Horseshoe Mountain Route Guide | An Easy Centennial 13er

When you first see Horseshoe Mountain, you immediately understand how it got its name. The eastern face of the peak is dominated by a massive glacial cirque cut by ice over thousands of years. The similarity to a great horseshoe is impossible to miss. Despite the massive cliffs, the main route is an easy Class 1 hike to the top on a 4WD for much of the way. This provides a very gradual slope most of the way up to the summit. Plan your trip up to the top with this Horseshoe Mountain Route Guide.

New to 13ers? Check Out my Beginners Guide Here to Get Started!

Horseshoe Mountain Fast Facts

Horseshoe Mountain Route Guide - East Slopes

Park at the bottom of the 4WD where it leave the main road up towards Mt. Sherman. You can also continue a half mile up the road and park there at a small lot. Continue up the road along a series of switchbacks, aiming for the ridge to the right of the horseshoe.

The 4WD road you take along the East Slopes are historic mining roads, used to reach silver veins in the late 19th century. You’ll pass several historic mining structures as you continue up the road. Be cautious and stick to the trail as these structures are often unstable and dangerous.

Eventually you’ll reach the saddle at the top of the East Slopes. This is a good place to stop for a water break and to check the weather. If you think the conditions are deteriorating head down, otherwise take a left to head south towards the summit.

Follow the ridge up towards the summit of Horseshoe Mountain. If hiking in the spring or early summer there may be snow and cornices. Avoid these as the ice and snow may break without warning, taking you with it. Hike to the highest point along the ridge, the broad summit.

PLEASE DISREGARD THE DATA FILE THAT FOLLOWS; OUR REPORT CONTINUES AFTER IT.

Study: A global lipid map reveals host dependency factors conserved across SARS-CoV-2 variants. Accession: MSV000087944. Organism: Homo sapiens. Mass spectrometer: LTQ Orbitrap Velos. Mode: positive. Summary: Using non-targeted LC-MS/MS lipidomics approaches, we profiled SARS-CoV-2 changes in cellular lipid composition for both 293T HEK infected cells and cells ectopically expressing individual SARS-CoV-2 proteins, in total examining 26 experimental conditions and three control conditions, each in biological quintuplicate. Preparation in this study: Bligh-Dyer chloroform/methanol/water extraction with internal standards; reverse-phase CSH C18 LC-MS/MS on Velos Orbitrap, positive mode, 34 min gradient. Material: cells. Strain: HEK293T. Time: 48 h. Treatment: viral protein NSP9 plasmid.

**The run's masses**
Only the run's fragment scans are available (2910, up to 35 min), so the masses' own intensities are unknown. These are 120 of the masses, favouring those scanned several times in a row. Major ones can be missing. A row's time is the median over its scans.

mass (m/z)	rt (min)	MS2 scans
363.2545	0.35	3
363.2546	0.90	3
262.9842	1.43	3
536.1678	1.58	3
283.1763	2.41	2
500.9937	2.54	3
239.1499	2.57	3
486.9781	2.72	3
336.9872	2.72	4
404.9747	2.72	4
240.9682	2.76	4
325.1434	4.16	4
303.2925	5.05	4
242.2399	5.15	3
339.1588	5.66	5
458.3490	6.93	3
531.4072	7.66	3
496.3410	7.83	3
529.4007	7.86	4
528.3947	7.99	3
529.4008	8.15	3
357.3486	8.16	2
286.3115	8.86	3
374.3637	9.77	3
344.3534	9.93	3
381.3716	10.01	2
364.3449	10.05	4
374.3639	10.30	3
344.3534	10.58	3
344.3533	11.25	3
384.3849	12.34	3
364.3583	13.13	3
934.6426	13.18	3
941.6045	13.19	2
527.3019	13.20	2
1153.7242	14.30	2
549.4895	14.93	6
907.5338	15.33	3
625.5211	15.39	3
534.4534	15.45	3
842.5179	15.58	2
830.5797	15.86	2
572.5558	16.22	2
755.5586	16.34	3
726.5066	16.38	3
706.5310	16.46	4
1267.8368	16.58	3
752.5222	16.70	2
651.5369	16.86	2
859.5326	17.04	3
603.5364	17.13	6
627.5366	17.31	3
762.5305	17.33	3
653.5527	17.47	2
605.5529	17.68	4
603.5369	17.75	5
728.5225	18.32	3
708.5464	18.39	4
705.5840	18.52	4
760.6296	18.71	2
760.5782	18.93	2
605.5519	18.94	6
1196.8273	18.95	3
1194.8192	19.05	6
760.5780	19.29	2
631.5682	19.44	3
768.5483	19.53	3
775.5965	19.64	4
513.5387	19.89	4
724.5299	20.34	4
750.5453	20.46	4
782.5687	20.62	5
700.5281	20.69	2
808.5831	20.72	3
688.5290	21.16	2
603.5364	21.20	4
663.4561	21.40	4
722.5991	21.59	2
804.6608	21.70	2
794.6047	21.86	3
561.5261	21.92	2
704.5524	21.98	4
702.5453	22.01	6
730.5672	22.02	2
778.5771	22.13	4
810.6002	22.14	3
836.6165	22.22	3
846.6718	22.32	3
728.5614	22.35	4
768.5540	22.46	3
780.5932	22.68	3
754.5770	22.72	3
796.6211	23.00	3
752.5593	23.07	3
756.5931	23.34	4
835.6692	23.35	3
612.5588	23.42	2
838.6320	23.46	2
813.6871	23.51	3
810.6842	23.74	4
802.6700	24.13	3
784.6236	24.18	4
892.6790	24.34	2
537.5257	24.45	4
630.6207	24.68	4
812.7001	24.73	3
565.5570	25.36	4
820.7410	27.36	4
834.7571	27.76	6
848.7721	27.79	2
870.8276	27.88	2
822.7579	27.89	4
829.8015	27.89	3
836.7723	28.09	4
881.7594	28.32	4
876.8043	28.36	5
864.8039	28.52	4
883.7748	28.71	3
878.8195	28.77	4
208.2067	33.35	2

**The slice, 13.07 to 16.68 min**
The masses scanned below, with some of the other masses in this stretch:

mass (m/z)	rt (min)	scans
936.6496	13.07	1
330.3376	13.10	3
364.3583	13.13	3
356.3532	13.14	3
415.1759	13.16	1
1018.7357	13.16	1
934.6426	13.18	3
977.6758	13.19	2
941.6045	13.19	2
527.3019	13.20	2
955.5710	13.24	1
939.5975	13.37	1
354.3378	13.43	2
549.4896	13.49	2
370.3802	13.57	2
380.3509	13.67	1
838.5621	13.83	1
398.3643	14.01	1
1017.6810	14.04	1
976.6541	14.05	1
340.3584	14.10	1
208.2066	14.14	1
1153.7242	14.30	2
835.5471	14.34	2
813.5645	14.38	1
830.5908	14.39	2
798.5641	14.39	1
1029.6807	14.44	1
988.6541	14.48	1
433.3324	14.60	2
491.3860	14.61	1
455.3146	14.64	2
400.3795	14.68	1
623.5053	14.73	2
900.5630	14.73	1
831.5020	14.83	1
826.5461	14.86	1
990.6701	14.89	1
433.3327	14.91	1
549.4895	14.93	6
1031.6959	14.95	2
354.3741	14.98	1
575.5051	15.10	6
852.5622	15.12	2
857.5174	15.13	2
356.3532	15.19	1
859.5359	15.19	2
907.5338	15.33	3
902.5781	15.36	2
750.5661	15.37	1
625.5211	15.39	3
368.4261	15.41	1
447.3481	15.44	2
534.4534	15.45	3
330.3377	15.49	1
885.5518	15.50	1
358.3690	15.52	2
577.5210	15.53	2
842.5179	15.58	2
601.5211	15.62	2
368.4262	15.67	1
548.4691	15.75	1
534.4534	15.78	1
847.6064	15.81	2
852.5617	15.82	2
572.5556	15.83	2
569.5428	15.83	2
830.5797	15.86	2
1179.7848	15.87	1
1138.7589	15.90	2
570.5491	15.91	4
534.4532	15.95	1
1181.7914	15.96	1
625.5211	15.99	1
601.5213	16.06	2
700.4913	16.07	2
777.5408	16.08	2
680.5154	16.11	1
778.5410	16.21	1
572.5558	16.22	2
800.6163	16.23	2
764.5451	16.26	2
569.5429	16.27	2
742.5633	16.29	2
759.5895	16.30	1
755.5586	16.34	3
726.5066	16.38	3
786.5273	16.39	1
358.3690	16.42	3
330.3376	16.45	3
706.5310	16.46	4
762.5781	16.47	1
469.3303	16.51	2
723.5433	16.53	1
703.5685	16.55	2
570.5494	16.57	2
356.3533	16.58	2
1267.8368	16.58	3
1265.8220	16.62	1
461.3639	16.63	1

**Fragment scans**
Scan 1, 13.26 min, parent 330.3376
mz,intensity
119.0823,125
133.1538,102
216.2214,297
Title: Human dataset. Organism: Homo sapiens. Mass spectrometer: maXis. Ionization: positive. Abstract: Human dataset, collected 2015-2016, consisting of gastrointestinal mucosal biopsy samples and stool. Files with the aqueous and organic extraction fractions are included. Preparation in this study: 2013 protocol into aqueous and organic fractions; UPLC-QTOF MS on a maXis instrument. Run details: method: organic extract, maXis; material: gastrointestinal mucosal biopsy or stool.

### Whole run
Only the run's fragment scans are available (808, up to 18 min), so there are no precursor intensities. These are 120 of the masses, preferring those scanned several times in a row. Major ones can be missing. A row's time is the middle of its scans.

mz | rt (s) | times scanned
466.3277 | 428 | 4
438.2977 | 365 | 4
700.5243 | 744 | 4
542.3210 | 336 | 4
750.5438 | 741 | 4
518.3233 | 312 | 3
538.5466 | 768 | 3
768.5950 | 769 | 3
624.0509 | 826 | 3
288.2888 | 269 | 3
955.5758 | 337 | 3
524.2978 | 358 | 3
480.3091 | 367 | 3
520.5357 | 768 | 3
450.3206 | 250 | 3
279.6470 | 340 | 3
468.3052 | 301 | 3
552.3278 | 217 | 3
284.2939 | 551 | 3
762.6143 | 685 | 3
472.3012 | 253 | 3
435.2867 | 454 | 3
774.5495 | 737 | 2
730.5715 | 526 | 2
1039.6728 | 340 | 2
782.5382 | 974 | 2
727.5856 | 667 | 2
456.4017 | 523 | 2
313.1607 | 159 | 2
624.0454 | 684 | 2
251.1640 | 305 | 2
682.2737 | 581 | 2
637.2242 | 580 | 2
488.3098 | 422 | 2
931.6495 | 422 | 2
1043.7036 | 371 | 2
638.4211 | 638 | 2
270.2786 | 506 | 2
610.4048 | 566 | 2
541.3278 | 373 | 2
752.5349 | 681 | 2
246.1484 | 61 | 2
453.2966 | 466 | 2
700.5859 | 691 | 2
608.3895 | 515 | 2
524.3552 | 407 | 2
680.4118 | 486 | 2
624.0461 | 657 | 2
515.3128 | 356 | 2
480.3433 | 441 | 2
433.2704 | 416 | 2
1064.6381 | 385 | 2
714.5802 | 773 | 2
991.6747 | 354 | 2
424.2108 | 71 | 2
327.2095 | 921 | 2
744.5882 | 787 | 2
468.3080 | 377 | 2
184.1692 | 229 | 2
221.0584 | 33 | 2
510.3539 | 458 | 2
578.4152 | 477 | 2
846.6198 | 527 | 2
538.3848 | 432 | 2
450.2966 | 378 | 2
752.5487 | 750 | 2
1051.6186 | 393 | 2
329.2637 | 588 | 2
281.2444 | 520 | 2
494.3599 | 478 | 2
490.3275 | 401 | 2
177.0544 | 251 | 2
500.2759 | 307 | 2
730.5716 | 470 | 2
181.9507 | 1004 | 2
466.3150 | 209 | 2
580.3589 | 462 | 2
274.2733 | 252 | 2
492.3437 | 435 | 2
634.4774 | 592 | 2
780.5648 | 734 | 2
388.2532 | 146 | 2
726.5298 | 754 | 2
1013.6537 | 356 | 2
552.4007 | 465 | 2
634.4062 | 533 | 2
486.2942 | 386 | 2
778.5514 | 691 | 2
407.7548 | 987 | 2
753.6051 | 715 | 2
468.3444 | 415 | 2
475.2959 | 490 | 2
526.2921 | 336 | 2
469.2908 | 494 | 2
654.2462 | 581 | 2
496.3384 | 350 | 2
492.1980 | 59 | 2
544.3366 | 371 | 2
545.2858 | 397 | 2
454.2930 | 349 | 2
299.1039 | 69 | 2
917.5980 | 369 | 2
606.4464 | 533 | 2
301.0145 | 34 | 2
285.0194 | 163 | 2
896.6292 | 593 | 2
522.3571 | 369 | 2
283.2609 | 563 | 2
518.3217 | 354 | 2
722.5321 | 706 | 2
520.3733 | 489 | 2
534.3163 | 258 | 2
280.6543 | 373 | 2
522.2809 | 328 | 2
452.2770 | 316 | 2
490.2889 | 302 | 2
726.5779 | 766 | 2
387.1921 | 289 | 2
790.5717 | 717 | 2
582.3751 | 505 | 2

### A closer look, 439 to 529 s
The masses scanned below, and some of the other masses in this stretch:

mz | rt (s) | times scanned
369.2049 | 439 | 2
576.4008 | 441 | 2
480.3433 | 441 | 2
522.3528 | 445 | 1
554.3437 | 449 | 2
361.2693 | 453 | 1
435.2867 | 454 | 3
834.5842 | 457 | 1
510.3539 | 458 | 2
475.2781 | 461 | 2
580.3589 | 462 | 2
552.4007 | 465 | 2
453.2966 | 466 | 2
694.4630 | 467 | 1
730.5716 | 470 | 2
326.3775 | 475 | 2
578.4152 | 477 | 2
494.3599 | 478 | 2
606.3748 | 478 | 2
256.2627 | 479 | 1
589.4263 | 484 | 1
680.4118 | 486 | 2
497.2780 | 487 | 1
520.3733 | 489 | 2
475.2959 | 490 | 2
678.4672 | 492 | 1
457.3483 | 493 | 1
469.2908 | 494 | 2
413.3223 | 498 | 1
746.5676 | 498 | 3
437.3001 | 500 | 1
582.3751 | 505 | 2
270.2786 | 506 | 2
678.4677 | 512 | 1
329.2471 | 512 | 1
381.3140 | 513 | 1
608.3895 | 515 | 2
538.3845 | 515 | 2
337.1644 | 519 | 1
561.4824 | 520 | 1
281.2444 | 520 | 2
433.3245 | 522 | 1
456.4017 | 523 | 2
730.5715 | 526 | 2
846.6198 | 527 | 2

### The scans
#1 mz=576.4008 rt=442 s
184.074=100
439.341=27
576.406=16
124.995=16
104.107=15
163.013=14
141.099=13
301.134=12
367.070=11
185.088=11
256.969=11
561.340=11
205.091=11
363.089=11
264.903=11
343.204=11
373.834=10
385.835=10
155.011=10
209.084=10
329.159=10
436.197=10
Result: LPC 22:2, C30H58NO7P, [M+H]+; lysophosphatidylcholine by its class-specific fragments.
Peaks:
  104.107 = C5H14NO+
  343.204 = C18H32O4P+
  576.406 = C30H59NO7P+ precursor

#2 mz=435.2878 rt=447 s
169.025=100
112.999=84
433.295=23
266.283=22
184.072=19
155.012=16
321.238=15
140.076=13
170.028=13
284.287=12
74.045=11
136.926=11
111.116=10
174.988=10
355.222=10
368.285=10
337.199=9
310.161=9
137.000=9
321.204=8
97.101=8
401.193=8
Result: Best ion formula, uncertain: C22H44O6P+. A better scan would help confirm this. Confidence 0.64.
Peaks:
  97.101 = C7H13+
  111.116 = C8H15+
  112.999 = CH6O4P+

Once you reach the top, celebrate your accomplishment. A summit beer and a sandwich are great options. Ensure you head back to treeline in time to reach it before afternoon thunderstorms become active in the summer. I hope you found my Horseshoe Mountain Route Guide helpful and informative.

Hiking & climbing 13ers or 14ers is an inherently high-risk activity – do so at your own risk, and use the following best practices to help keep yourself safe.

  1. Research your route and bring a compass & topographic map.
  2. Check the weather forecast and stay home during inclement weather.
  3. Bring the Ten Essentials and the knowledge/skill to use them.
  4. Leave your plans with someone back home along with a detailed itinerary.
  5. Start early, and end early: Be back at tree line by noon to avoid lightning.
  6. Bring a buddy on your first ascent, preferably someone experienced.


Hiking, scrambling and climbing up Colorado’s high peaks are inherently high-risk, dangerous activities. There is a significant risk of injury or death, even with proper planning and experience. Those using my Horseshoe Mountain route guide accept all risks associated with climbing 13ers and 14ers and do not hold this website or any information they obtain from it liable for any accidents or injuries that occur while engaging in these activities on Colorado’s high peaks. It is each hiker or climber’s responsibility to research their route carefully, bring the ten essentials, and practice other safe practices, though even these precautions do not eliminate risk and danger. Visit these summits at your own risk.

Alex Derr

Alex is a mountaineer and blogger based in Denver, Colorado. He created The Next Summit to help others explore the mountains, stay safe, and preserve the peaks for the future. Subscribe to the Next Summit Newsletter here.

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